The UHSAA suspension of spring sports may thwart Park City’s quest for state titles
This was to be their final season.
After suiting up for Park City High School the past four years as a member of the football and lacrosse teams, this was to be the last time Dylan Bauer, Brady Baumann and Andrew (McKnight) Pederson would put on a Miners uniform in their quest for a third consecutive state title in lacrosse.
But what made this season more special was that for the first time, lacrosse was no longer considered a club sport and was officially sanctioned by the Utah High School Athletic Association.
“That was the main goal of the season. … We wanted to not only win three state titles in a row but be the first team from Park City to win the championship from the state,” Bauer said.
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But on Thursday, March 12, the UHSAA announced that all spring activities would be suspended for at least two weeks due to the outbreak and spreading of COVID-19, the novel coronavirus.
But the longer this suspension goes on, and with the NCAA canceling sports for the spring season, the Miners are trying to be positive but can’t help acknowledge the writing that may be on the wall.
“We might never play again for Park City, and it’s hard to except going out after just playing one game this year,” Bauer said. “We are trying to be positive but sometimes you got to be a realist also and understand how serious this is. They’ve shut down the college season and pretty much the entire town, so it’s not looking the best for us.”
For Baumann and his teammates, they’re unsure as to whether they’ll be able to resume and finish their season that they entered as the favorite to win the inaugural state championship according to the Deseret News.
But more than winning a state title, Baumann is hurting over the fact he may never play with his friends again, let alone wear that uniform.
“I’m trying not to think about the fact that I might’ve put on my Miners gear for the last time,” he said. “It’s pretty depressing to think about not stepping on Dozier Field again and playing in front of all those people. That atmosphere, it’s what I live for and I love it so right now it’s just killing me.”
For coach Michael Persky, he’s just hoping that the season will be able to continue at some point — only if it’s deemed safe to do so, though. But if that doesn’t happen, his heart aches for his senior class.
“I think the kids had their heads in the lacrosse state of mind. … They were excited about playing,” Persky said. “The seniors are a tremendous class of competitors who wanted to make a statement their senior year. … They deserved the right to do that but circumstances dictated other stuff.”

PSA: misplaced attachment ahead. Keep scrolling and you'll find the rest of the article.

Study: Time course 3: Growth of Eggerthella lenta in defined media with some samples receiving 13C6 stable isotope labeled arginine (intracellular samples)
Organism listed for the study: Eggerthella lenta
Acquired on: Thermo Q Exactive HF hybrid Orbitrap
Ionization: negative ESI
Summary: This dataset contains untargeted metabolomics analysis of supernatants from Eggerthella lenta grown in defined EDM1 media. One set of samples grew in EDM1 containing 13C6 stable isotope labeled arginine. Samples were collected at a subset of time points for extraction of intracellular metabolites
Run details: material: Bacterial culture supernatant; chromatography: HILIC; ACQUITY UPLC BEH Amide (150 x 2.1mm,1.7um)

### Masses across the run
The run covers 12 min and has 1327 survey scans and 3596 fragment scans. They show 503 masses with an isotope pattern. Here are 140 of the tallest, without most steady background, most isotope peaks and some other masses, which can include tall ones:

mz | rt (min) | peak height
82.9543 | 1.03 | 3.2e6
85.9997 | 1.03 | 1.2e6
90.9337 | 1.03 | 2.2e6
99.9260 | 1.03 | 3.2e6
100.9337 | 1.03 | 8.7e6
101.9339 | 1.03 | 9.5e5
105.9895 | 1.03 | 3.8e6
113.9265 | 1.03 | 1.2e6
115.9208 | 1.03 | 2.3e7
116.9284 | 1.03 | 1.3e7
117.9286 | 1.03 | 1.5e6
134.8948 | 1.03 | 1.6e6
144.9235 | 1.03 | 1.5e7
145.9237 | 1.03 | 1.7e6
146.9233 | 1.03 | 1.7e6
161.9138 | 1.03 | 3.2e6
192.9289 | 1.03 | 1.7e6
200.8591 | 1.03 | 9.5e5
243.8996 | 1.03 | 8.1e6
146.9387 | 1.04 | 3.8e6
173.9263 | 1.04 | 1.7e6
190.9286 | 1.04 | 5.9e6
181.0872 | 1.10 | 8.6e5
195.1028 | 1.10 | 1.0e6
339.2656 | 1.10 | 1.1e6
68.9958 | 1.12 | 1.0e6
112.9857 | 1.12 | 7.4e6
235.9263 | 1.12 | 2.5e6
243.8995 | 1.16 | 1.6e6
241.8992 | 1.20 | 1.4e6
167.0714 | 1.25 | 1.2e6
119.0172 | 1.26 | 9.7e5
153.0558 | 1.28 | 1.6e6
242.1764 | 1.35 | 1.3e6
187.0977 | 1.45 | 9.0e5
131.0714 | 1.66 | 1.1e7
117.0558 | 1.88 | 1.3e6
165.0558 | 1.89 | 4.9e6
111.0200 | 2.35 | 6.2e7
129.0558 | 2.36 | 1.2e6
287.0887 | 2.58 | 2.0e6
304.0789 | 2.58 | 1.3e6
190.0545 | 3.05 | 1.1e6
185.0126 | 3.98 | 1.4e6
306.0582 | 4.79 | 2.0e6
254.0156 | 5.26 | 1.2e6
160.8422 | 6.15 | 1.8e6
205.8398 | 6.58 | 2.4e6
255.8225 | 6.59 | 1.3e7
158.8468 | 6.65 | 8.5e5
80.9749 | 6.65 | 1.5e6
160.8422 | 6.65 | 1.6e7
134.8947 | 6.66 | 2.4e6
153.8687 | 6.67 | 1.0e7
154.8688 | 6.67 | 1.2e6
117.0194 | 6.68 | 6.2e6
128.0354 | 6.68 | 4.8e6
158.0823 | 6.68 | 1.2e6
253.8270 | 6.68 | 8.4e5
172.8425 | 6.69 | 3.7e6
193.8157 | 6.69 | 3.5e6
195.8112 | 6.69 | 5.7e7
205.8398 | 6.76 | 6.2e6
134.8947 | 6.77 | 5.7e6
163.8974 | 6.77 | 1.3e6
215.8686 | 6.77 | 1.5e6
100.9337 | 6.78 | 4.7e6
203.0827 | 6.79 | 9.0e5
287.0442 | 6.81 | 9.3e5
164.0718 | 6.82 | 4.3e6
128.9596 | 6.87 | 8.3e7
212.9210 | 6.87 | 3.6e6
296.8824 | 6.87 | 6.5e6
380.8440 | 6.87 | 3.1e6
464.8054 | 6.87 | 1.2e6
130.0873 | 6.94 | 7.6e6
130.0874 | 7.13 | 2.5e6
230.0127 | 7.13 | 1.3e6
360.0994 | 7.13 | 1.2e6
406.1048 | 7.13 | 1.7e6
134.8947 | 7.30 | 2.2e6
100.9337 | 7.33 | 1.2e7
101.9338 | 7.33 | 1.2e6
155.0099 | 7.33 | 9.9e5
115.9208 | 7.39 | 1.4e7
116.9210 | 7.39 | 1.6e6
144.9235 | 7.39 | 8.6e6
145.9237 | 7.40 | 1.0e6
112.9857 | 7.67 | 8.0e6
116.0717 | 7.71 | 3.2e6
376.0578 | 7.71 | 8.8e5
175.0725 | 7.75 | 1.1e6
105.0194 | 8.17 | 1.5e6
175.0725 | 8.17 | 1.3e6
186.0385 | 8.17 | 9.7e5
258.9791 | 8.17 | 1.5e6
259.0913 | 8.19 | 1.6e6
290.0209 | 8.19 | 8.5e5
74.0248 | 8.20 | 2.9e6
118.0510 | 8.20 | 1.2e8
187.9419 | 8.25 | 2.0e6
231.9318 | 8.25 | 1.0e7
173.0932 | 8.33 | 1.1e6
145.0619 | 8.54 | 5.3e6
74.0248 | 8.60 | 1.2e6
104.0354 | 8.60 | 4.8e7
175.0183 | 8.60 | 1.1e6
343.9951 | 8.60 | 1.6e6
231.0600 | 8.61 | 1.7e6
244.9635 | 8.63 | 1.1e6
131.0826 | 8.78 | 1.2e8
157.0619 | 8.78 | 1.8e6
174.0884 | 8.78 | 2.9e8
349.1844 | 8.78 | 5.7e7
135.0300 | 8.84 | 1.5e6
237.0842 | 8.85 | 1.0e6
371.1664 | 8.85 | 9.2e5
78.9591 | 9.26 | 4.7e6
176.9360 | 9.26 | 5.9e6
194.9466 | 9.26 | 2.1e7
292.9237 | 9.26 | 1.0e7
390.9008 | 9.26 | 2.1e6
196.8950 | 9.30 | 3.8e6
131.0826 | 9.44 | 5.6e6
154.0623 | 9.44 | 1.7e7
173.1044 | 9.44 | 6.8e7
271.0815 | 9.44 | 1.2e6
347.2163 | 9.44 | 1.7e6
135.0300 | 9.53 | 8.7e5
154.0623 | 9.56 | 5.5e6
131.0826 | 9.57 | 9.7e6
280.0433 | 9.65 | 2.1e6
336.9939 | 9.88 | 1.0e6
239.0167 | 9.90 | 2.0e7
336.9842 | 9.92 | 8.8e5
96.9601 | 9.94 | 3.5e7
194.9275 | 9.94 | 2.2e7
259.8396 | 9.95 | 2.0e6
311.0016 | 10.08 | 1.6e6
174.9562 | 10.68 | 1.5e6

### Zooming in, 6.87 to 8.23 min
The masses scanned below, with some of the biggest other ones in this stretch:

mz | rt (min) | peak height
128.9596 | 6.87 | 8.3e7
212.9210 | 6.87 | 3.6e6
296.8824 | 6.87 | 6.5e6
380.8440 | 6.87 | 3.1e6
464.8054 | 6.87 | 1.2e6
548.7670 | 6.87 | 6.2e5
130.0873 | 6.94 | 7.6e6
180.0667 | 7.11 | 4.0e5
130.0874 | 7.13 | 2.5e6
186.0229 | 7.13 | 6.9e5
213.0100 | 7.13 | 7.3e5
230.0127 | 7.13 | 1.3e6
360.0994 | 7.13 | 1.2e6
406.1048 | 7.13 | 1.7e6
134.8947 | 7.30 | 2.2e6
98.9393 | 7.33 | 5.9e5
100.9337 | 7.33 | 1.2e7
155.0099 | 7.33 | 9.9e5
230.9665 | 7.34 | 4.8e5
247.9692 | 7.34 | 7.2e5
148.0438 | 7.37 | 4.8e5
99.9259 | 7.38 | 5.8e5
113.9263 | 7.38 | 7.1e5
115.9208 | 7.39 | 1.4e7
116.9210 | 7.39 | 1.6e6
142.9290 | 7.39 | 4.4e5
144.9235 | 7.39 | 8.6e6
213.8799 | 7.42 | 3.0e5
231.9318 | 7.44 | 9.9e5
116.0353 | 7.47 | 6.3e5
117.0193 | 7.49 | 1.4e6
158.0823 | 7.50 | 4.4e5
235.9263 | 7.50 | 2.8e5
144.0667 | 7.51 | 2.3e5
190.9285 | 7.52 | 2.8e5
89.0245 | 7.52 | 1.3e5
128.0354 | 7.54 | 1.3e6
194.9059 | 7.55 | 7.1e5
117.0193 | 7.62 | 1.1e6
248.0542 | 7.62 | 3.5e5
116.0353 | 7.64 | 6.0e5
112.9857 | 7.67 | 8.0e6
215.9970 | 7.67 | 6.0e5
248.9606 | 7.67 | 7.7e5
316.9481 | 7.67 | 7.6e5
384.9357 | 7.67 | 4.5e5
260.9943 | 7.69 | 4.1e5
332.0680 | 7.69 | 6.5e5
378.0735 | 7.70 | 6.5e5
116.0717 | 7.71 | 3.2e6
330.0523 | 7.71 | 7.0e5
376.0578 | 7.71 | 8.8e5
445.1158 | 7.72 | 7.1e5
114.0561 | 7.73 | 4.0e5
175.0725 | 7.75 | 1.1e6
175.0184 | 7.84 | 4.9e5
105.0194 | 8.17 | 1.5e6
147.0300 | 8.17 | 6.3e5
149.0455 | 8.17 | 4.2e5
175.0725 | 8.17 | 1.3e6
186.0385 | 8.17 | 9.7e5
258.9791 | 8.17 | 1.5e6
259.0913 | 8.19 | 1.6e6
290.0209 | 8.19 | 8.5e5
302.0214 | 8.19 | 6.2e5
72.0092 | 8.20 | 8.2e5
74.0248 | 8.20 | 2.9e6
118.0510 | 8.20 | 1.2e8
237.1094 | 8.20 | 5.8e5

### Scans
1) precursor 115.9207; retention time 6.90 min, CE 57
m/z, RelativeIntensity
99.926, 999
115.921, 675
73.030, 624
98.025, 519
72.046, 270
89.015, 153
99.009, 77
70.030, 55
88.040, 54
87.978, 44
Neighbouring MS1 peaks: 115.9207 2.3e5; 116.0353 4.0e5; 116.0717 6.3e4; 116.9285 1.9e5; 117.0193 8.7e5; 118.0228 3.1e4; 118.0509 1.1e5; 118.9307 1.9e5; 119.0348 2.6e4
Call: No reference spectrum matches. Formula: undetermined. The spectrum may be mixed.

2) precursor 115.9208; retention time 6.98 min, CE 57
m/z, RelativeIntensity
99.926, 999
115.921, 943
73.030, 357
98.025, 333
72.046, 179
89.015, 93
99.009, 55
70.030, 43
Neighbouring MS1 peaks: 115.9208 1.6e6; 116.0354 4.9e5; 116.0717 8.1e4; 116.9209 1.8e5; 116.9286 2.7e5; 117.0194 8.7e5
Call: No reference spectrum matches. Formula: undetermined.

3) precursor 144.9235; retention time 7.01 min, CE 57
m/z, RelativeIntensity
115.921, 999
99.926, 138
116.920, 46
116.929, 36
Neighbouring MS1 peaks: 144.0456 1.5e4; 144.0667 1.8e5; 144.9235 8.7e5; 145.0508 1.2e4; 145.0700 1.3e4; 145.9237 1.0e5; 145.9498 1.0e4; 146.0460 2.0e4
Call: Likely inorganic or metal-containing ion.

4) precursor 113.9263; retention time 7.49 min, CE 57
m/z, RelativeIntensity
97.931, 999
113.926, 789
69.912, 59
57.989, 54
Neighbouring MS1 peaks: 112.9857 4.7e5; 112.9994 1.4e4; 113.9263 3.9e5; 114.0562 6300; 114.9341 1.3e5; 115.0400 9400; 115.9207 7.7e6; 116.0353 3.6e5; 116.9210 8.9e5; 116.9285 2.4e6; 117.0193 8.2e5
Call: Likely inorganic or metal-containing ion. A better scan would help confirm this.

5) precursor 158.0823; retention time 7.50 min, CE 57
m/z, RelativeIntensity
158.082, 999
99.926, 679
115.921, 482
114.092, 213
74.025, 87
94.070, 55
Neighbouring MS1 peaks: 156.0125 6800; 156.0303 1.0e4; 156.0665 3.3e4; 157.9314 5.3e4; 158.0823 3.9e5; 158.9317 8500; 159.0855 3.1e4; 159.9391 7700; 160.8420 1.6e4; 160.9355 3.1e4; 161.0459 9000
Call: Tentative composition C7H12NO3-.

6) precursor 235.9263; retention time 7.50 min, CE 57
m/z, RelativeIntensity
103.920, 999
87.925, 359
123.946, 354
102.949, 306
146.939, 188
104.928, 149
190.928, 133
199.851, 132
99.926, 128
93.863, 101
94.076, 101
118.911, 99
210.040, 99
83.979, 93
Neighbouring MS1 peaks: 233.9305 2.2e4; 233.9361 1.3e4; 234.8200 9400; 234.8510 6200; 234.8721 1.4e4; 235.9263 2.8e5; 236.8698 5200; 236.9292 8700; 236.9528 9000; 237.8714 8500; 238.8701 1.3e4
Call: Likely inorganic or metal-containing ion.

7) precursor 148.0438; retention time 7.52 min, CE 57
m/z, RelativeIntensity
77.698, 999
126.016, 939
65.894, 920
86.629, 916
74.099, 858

The boys weren’t alone in seeing their quest for a state championship thwarted.The Park City girls team is going through the same thing. After being chosen as a favorite to take home the state title by the Deseret News as well, coach Lucy Mower acknowledge that her squad was preparing as if they were going to be there in the end fighting for that title.
“The girls all have a really good lacrosse IQ and knew what they needed to be doing if they wanted to playing in the end,” Mower said. “We have a strong senior class and a strong group of returners who came back this year. We were focusing on controlling the things we can control and we were off to a good start already.”
Park City track and field athlete Paul Baynes is also dealing with the fact that his senior season might be over — a tough thought to accept considering he already owns the fastest 400-meter time in the state this year.
On Friday, March 13, Baynes competed in the Snow Canyon Invitational and took first in the 400-meter race in a time of 49.5 seconds, the same time he ran when he finished in second-place at last year’s state championships.
“It’s exactly what I ran last year so I was really happy to be starting this year with how I ended last year,” Baynes said. “It’s a good benchmark but it’s also frustrating without knowing how this year will end. I’m going to be able to test my speed but not in the same environment as a meet.”
The Notre Dame signee is staying in shape in throughout the suspension, hoping to get a chance at the track’s version of the triple crown — winning the 100, 200 and 400-meter races at the state championships.
“I prefer the 400 compared to the 100 and 200 because you have to do everything well, but at the end of the day you’re toast and burnt from running it,” Baynes said. “I want to break 48 (seconds) in the 400, 22 in the 200 and 10 in the 100, all times that I think I can do. These are definitely some huge jumps but I’m ready for it.”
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It’s going to be at least another month before Summit County’s high school athletes have any chance of getting onto the field again.